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Would the Minister care to look carefully through the studies that his Department has produced and those conducted by Oxfam? Does he not recognise that, since the GATT agreement, there has been an increase in the export of cereals and other products from the EU and north America, heavily subsidised by taxpayers and often causing enormous ecological damage in both those areas, while farmers in third-world countries who do not enjoy such governmental support are being forced to compete with products whose prices they simply cannot match, and are therefore being pushed out of business? Is that not an example of GATT working in the interests of the richest producers in the richest countries, to the detriment of the poorest farmers in the poorest parts of the world?
I believe that lowering trade barriers, making more efficient use of resources and protecting the environment go hand in hand. The best way to tackle major environmental problems is through multilateral agreements, not unilateral trade actions. The World Trade Organisation is considering whether any further clarification of that is needed in international trade rules, although internationally agreed safeguards are in place to help to deal with the problems to which the hon. Gentleman has referred. The decisions commit us to examine the impact of agricultural settlements on countries that are net importers of food and to take appropriate action.
Do not countless impartial studies demonstrate that the common agricultural policy of the European Union is extremely inimical to the interests of primary agricultural producing countries overseas and is a mechanism for their impoverishment? Would it not be a better use of taxpayers' money for Her Majesty's Government to announce to their partners at the intergovernmental conference that they intend not just to reform the CAP but to start its dismantlement by withdrawing?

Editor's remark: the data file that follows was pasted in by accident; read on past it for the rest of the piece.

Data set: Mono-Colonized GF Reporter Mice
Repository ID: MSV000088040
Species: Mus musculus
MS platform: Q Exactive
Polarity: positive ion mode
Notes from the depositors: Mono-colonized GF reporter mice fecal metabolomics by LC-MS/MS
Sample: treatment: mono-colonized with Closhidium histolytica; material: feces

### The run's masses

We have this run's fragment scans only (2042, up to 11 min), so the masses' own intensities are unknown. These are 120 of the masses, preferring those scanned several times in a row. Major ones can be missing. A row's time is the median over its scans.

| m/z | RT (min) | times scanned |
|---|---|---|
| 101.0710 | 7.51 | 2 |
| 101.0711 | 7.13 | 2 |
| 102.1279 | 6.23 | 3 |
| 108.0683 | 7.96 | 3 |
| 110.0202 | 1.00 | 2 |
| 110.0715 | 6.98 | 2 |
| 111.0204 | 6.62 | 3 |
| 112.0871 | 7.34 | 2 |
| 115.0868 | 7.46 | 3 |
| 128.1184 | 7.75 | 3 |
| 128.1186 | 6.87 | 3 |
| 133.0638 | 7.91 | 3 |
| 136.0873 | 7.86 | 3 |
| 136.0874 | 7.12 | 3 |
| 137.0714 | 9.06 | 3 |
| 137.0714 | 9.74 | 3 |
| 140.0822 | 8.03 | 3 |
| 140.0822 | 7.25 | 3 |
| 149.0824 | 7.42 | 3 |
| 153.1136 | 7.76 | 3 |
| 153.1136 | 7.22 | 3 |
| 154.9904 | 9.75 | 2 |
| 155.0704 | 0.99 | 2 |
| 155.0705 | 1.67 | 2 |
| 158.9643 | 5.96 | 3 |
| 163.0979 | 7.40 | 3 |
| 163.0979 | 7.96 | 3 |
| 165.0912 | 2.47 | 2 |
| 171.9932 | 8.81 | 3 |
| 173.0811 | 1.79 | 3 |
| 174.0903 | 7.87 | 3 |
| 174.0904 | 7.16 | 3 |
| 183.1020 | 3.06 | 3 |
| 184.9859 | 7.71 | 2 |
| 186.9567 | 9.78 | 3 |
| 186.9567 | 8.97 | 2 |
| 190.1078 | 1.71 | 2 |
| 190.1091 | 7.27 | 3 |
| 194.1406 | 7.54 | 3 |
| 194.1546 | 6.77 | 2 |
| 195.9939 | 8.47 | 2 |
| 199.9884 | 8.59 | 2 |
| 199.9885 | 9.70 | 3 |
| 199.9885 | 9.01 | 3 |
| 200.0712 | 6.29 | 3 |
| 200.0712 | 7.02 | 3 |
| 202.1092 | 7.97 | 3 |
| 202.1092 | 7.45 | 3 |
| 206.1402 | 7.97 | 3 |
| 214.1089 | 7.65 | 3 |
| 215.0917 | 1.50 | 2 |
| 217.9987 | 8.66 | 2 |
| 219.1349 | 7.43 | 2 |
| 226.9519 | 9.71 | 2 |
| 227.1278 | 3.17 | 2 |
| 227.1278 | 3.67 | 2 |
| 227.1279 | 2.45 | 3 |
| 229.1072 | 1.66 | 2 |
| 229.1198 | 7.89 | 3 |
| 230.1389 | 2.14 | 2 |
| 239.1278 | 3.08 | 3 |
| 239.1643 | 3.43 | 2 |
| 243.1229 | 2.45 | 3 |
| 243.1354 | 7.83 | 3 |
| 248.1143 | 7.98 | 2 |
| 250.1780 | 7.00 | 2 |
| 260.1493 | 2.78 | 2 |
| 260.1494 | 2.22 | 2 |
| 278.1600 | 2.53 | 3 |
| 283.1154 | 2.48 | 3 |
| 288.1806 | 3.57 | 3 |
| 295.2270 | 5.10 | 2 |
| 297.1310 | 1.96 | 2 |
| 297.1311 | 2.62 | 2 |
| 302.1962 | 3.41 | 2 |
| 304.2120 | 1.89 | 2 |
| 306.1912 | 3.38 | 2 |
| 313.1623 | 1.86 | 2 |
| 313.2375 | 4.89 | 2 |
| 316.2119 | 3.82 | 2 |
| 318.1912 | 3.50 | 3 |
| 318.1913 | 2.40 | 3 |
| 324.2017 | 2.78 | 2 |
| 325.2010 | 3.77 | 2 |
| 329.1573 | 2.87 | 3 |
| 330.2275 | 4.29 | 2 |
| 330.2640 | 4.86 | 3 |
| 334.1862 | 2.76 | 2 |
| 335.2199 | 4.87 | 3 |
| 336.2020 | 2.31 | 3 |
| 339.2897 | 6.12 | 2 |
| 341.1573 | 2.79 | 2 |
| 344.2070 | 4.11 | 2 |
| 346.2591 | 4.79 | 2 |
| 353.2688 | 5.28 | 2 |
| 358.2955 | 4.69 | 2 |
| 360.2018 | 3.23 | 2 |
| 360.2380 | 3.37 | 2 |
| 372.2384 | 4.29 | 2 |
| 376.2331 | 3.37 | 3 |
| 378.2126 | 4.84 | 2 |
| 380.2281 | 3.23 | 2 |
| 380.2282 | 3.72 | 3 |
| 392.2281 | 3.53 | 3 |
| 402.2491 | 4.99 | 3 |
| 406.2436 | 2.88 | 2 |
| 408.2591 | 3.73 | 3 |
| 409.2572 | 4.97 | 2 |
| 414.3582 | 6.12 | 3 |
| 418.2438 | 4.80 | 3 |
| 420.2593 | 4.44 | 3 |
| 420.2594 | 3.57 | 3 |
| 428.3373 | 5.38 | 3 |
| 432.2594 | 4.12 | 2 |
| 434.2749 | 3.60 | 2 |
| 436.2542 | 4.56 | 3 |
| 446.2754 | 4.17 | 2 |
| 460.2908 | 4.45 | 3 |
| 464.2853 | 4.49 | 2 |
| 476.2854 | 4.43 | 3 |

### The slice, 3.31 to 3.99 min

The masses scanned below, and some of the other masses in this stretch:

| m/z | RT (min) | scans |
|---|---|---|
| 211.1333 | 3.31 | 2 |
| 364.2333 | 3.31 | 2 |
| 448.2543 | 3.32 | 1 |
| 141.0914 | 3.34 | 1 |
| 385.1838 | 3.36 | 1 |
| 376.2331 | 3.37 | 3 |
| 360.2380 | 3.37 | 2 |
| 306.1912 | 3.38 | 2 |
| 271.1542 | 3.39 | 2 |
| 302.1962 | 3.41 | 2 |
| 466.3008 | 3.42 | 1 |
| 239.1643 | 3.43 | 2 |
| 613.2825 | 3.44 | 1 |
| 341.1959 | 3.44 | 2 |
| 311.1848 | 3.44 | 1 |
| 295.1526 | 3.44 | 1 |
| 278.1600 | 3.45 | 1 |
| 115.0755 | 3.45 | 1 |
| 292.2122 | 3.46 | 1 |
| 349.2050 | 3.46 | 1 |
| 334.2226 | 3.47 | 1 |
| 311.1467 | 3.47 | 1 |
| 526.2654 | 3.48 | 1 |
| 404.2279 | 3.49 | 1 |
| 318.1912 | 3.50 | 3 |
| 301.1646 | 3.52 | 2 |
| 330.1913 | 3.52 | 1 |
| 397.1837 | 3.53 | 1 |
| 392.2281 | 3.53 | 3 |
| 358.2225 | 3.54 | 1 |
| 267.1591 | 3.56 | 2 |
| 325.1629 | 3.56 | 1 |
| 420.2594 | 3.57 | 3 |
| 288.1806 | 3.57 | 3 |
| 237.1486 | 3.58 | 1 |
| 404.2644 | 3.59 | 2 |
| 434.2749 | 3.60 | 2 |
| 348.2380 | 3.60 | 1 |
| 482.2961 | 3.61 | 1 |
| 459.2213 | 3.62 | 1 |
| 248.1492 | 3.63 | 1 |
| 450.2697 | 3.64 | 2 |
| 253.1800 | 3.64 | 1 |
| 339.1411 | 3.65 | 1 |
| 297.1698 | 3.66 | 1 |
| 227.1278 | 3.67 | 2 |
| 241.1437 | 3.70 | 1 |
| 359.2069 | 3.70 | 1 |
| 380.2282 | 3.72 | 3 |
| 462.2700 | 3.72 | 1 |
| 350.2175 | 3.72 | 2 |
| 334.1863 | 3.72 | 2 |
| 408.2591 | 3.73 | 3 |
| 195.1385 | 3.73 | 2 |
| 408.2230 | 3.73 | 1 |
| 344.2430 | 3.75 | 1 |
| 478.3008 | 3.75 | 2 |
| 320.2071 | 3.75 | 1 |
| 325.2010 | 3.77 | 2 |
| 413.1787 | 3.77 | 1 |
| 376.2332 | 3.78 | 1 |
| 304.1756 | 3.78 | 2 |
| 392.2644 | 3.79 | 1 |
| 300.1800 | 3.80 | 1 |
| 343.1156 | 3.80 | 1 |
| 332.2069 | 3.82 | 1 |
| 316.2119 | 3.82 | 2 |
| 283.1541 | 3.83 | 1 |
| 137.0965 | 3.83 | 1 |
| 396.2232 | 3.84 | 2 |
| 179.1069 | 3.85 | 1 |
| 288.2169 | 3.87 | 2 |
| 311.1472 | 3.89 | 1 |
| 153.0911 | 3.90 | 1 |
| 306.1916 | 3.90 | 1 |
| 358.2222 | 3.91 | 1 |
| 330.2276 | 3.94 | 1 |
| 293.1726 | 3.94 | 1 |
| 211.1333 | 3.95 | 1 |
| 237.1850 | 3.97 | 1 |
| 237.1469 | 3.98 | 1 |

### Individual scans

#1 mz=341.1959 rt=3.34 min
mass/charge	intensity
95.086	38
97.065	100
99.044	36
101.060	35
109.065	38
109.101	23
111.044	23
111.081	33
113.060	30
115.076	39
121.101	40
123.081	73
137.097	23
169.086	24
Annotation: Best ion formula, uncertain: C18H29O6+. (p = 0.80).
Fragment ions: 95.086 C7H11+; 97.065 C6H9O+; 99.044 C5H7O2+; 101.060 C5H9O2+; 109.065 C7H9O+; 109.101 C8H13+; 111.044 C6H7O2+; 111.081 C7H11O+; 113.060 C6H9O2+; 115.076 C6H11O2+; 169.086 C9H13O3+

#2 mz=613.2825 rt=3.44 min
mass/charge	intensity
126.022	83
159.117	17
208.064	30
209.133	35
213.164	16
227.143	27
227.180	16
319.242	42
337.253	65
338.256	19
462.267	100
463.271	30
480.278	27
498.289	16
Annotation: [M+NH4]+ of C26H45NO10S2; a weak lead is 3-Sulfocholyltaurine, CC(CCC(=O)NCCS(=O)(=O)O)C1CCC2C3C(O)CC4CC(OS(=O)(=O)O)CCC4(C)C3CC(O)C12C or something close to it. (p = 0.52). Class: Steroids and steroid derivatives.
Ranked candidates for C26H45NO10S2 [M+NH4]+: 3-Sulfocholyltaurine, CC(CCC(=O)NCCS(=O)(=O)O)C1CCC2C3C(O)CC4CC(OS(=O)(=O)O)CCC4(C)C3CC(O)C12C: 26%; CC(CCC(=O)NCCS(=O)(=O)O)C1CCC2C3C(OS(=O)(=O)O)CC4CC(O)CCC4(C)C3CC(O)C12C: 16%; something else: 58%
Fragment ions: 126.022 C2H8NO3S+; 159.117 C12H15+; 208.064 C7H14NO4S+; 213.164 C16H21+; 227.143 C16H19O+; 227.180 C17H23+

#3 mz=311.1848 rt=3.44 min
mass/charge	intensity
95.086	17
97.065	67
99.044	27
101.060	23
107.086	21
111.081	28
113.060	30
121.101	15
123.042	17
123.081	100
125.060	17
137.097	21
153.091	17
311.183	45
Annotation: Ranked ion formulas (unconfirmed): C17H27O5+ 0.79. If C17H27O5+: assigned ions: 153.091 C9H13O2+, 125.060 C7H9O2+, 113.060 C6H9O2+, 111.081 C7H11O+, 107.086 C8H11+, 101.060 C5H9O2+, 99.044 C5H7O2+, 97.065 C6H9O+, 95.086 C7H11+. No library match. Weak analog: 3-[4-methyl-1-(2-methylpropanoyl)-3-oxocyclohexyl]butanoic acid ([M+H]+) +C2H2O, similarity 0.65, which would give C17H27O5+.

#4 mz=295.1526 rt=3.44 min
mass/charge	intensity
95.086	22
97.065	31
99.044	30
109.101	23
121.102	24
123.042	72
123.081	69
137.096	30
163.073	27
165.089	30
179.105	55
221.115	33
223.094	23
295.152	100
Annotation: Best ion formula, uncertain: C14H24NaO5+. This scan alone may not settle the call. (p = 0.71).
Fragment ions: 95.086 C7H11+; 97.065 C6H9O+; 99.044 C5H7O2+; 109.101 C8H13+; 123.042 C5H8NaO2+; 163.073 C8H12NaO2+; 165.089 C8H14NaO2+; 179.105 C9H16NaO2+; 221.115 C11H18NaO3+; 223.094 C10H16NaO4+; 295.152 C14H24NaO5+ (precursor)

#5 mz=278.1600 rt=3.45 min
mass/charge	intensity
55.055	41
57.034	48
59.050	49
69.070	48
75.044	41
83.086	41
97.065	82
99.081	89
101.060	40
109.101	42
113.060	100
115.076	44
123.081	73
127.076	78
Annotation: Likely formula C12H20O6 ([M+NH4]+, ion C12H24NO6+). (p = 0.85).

Although I agree with my hon. Friend that a reform of the CAP is necessary, I feel that the United Kingdom's membership of the EU helps to influence the Union, and I believe that our share of the EU's aid policy and our influence in it are desirable for poorer countries.
Does the Minister agree that there must be coherence between our aid and trade policies, including GATT? Bearing in mind the recent visit of Nelson Mandela, his tribute to those British people who campaigned for his release and the Prime Minister's promise to support South Africa in its trade negotiations with the EU, what proposals do the Government have to ensure that development objectives are high on the negotiating agenda, and that a realistic long-term timetable for reform—covering at least 10 years, as has been requested—is introduced? Will he ensure that all sectors of the South African economy are considered—particularly the health, housing and education, sectors in which there is urgent need for investment?
On behalf of the Government, I thank the hon. Lady for her years of service on the Opposition Front Bench. I thank her also for her constant courtesy and for her great dedication to the cause that we are discussing. She will be sadly missed. This may, of course, be my last time at the Dispatch Box also. We have yet to see.
One never knows, John.
As to the main matter, the hon. Member for Eccles (Miss Lester) is quite right, and we must seriously consider these matters. The Overseas Development Institute's recent report on the effect of the Uruguay round on developing countries and agriculture discovered that exports from the Association of South-East Asian Nations countries and India were expected to gain from the reduction in tariffs in OECD and other developing countries. But African, Caribbean and Pacific countries—the least-developed countries—may lose the equivalent of approximately 2 per cent. of export earnings in the short term, due to increased crude import prices and the loss of marginal preference to other LDCs for certain goods. We are looking at the report, and we will certainly consider what she said, as it is extremely important.